Because voter turnout is not available by party, in order to estimate this variable, we calculate the percentage change in party votes in the DMA compared to the previous election. To control for population growth and overall change in turnout, we use the percent change in the Democratic vote within the DMA as the dependent variable and the percent change in Republican vote as a control variable.

%ADemVotelJt = alJt + AdScaleljkt + P2%ARepVotelJt + P3Turnoutijt + DemInCjt + ft RepIncjt + YXit +

Our hypothesis is that ft will be positive for both the positive ad scale (Democratic turnout increases as Democrats advertise more than Republicans) and negative ad scale (Democratic turnout decreases as Republicans advertise more than Democrats). Table 4 provides the results for the effect of relative campaign advertising on the change in Democratic vote totals using the same advertising scale variable as in Table 2. Column (i) shows that advertising 50% more than your opponent will increase your turnout in the DMA by 0.85 percentage points, controlling for the change in your opponent's (and overall) turnout. Column (iii) breaks out advertisements by type, and we can see once again that it is only positive advertisements that are effective in driving turnout. Attack ads have the opposite effect, reducing turnout for the candidate who is more negative.

Columns (ii) and (iv) of Table 4, graphed in Figure 4, look at competitive vs. noncompetitive DMAs. Here, we can see why candidates will advertise in close DMAs, even though Tables 1 and 2 appear to show that this form of advertising is ineffective. Consistent with the literature on competitive elections and turnout (e.g. Fraga and Hersh, 2010), competitive DMAs seem to drive turnout independent of advertising (the coefficient on the competitive dummy variable is 4.1). With this additional turnout, advertising is less effective in competitive DMAs than in noncompetitive areas, but the sum of the coefficient on the advertising scale variable and the interaction term is still positive, although not statistically significant. Effects on turnout for total advertising are graphed in Figure 4(a) for noncompetitive DMAs and Figure 4(b) for competitive DMAs.

Column (iv) makes it clear that it is positive advertising that drives turnout. The sum of the positive advertising scale variable and the interaction term with competitive DMAs is positive and significant. The coefficient on negative advertising and the interaction term are both negative (with the F-test showing the sum to be significant), suggesting that negative advertising reduces your party's turnout in both competitive and noncompetitive DMAs. The effect of positive advertising is graphed in Figure 4(c) for

Research and Politics

Table 3. Effect of proportional tone on Democratic margin of victory.

Variable All Competitive interaction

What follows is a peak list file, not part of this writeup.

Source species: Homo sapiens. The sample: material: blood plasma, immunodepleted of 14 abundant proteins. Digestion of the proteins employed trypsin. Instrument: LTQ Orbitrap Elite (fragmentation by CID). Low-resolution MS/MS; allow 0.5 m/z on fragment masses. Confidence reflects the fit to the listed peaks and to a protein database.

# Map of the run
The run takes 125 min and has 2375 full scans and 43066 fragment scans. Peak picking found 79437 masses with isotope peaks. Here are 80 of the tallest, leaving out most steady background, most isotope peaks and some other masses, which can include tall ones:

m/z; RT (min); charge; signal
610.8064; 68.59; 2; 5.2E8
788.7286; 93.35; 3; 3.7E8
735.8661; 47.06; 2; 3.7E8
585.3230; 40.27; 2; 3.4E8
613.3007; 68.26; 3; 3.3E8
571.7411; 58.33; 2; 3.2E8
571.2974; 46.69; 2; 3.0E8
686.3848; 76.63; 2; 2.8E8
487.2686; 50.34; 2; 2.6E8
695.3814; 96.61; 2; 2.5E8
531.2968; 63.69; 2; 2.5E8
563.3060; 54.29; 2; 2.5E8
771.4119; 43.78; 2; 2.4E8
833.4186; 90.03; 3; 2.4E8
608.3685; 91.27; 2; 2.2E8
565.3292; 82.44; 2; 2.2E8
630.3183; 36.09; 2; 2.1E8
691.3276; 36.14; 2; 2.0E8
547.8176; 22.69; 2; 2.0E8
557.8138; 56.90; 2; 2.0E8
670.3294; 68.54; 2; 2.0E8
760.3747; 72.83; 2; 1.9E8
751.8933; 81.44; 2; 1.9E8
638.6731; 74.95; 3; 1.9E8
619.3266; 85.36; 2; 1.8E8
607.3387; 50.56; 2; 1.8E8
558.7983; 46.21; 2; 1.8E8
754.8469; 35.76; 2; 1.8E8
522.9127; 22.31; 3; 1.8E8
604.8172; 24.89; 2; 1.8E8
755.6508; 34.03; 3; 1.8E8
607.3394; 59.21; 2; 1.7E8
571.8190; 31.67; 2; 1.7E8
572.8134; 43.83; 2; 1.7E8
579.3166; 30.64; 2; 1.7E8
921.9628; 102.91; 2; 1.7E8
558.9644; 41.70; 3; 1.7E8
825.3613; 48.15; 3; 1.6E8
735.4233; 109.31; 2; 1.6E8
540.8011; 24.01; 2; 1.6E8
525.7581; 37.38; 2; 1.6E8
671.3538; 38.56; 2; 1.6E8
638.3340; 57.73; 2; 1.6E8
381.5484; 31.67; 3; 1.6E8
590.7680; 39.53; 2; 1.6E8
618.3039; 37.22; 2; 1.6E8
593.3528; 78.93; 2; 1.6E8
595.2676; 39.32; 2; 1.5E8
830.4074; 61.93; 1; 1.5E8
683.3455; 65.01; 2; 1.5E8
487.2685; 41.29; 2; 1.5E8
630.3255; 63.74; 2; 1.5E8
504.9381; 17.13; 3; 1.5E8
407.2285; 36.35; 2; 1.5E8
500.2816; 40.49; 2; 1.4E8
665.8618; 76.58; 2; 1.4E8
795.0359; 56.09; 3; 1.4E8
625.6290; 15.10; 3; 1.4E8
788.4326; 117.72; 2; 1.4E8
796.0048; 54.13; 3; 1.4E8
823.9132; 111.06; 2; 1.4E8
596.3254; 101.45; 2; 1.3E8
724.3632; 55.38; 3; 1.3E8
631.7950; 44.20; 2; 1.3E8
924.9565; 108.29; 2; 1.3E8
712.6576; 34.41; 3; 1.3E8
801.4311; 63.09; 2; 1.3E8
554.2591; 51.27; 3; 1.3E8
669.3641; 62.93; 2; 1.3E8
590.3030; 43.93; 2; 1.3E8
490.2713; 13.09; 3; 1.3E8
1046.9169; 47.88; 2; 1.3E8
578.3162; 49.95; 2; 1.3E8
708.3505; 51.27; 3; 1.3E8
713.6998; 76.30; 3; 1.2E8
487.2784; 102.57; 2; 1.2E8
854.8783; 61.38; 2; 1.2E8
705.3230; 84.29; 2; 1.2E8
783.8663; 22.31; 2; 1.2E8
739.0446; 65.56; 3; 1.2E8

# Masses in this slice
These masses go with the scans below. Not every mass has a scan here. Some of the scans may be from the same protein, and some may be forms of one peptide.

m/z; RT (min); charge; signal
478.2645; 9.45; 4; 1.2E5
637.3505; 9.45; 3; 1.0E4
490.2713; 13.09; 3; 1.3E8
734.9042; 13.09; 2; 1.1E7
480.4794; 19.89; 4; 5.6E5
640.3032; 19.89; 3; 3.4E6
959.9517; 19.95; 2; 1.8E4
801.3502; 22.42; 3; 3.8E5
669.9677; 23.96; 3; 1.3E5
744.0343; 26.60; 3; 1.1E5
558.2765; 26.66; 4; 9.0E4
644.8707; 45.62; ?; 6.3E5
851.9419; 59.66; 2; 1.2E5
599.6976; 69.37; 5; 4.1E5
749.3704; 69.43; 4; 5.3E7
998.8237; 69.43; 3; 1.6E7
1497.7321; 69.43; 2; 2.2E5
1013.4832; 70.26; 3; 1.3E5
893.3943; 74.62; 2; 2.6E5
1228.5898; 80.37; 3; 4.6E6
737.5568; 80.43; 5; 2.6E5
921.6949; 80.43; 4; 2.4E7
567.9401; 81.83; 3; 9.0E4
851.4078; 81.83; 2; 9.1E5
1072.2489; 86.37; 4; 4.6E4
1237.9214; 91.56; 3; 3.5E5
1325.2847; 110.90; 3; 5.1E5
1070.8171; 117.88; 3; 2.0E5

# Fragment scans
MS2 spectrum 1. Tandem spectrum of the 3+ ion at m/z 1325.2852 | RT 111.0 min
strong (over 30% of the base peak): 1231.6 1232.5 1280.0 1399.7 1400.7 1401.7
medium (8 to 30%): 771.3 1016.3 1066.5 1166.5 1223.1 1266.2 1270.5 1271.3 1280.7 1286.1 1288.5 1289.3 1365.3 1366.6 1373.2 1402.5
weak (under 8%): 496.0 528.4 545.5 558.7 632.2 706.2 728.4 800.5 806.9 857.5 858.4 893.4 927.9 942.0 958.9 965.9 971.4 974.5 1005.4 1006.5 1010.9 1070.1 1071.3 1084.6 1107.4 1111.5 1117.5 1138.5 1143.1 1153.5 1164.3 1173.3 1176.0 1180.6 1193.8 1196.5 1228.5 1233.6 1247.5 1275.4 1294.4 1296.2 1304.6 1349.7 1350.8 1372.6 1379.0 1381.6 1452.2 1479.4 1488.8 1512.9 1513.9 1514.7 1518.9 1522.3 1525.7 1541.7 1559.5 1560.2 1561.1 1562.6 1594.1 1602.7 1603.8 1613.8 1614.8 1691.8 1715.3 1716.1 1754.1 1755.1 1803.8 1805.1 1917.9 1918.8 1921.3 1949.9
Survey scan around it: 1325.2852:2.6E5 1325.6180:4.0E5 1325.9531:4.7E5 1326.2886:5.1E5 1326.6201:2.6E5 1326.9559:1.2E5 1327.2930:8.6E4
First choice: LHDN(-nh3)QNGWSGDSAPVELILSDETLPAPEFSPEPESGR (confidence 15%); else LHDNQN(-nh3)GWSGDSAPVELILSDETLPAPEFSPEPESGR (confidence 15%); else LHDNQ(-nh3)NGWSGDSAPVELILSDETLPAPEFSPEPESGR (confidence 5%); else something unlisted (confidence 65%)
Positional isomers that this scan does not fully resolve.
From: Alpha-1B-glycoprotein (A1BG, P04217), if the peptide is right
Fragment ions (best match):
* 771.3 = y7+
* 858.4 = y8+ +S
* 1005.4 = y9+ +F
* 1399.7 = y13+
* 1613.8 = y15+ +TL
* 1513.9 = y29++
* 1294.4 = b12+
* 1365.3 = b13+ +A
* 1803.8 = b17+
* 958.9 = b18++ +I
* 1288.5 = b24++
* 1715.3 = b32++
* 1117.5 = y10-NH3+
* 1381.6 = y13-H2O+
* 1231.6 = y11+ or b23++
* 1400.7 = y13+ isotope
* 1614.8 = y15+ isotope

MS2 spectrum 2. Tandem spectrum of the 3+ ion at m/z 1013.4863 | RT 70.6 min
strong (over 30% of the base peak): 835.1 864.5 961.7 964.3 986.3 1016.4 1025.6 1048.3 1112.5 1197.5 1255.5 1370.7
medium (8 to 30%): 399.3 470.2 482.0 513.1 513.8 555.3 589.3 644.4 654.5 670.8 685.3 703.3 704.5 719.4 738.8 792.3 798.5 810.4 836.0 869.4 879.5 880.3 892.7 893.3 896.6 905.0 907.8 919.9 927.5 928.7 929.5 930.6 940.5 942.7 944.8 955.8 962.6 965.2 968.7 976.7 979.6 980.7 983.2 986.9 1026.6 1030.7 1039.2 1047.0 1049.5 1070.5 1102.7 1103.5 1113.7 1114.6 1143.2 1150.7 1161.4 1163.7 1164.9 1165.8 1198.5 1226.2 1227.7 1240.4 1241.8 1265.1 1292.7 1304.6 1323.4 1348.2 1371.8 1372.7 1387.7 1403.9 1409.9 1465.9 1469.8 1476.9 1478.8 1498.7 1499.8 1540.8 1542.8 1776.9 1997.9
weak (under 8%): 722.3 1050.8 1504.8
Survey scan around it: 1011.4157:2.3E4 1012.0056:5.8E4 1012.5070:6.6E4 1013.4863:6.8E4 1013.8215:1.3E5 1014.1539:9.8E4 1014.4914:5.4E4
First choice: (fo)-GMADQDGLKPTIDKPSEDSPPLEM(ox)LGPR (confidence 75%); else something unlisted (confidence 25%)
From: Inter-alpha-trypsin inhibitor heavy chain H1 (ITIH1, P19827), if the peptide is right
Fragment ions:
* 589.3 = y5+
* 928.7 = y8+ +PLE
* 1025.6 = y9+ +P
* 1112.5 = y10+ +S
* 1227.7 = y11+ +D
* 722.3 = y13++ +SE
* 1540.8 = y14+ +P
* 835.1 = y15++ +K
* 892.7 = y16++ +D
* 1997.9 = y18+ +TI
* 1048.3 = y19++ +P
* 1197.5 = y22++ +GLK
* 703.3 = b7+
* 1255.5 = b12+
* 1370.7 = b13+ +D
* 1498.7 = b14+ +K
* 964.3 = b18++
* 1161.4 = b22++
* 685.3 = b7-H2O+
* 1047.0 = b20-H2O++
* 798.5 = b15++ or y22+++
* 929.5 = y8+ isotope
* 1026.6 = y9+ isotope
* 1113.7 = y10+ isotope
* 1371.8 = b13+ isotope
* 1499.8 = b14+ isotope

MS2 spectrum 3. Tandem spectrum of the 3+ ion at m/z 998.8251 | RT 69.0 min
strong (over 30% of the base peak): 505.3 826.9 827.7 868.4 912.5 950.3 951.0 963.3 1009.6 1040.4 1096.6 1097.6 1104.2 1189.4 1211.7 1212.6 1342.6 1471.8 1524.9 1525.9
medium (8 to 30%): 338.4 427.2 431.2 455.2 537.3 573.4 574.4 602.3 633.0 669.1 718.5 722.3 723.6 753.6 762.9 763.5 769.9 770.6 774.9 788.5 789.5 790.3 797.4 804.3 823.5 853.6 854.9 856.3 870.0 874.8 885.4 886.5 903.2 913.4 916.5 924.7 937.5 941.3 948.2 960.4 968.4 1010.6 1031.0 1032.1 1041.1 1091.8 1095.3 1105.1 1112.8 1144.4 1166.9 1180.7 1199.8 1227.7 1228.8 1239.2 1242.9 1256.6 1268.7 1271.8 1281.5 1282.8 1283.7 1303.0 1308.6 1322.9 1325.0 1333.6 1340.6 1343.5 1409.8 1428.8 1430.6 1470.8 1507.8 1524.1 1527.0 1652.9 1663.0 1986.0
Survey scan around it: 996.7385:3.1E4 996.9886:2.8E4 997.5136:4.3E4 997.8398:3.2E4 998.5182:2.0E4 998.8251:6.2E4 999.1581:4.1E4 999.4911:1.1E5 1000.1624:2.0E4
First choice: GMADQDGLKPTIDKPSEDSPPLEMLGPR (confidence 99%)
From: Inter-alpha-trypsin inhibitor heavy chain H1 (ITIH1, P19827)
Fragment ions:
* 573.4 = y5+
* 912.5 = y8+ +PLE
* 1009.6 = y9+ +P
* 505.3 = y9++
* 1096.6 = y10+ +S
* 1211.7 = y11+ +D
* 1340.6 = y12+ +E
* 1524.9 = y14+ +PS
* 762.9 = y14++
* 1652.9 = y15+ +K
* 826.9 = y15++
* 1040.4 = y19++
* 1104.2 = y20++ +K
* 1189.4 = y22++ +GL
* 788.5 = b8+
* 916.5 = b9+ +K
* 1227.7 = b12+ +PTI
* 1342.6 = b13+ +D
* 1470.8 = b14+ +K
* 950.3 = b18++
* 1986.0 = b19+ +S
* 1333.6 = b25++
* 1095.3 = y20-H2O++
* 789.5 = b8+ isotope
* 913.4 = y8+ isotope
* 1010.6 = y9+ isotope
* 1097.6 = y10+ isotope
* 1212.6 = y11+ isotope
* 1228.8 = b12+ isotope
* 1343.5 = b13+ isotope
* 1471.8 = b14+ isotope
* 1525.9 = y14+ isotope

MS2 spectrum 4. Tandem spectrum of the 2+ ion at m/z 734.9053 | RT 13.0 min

(i) (ii)

Democratic ad tone scale 2.610* 3.103*

(1.408) (1.674)

Democratic ad tone scale X Competitive -2.124

DMA (2.816)

Republican ad tone scale -5.606*** -6.311***

(1.626) (1.717)

Republican ad tone scale X Competitive 2.603

DMA (1.835)

DemMarg(lag) 0.769*** 0.771***

(0.125) (0.122)

Democratic incumbent 10 29*** 10.08***

(2.132) (2.148)

Republican incumbent -10.07*** -10.13***

(1.428) (1.414)

Log(average income) -5.278 -6.275

(18.50) (17.89)

Share population Black -1.763 -1.968

(1.519) (1.466)

Share population Hispanic 1.288* 1.075

(0.767) (0.708)

Share population > 65 3.264 2.738

(2.552) (2.428)

Share population < 5 4.209 3.810

(5.300) (5.166)

Share population college -0.182 -0.213

(0.584) (0.576)

Share population male 3.696 2.974

(6.624) (6.384)

2000 dummy 7.542 7.525

(4.948) (4.890)

2002 dummy 7.290 7.711

(6.139) (6.071)

2004 dummy 13.77** 14 44**

(6.932) (6.903)

2008 dummy 21.15** 22.43**

(9.970) (9.846)

President dummy -0.587 -0.592

(2.551) (2.533)

Senate dummy 2.313 2.397

(1711) (1.684)

Competitive dummy -0.520 (2.078)

Constant —191.3 -131.6

(358.0) (349.3)

N 713 713

R2 0.818 0.819

Robust standard errors in parentheses. ***p < 0.01; **p < 0.05; *p < 0.1.

Figure 3. Effects of proportional tone on margin of victory in competitive and noncompetitive DMAs.

Table 4. Effect of relative advertising on percent change in Democratic vote totals.

Variable All Competitive DMA interaction All Competitive DMA interaction

(i) (ii) (iii) (iv)

Total ad scale 4.230*** 5.284***

(1.139) (1.399)

Total ad scale X -4.649**

Competitive DMA (1.966)

Positive ad scale 4 997*** 5.757***

(1.327) (1.510)

Positive ad scale X -2.754

Competitive DMA (1.917)

Negative ad scale -2.783*** -2.259**

(0.973) (1.120)

Negative ad scale X -1.954

Competitive DMA (1.836)

Turnout 1.963*** 1 943*** 1 74|*** 1.734***


Table 4. (Continued)

Variable All Competitive DMA interaction All Competitive DMA interaction

(i) (ii) (iii) (iv)

(0.55I) (0.543) (0.534) (0.533)

Turnout (lagged 1 period) -I.595*** -I.585*** -I 497*** -I 494***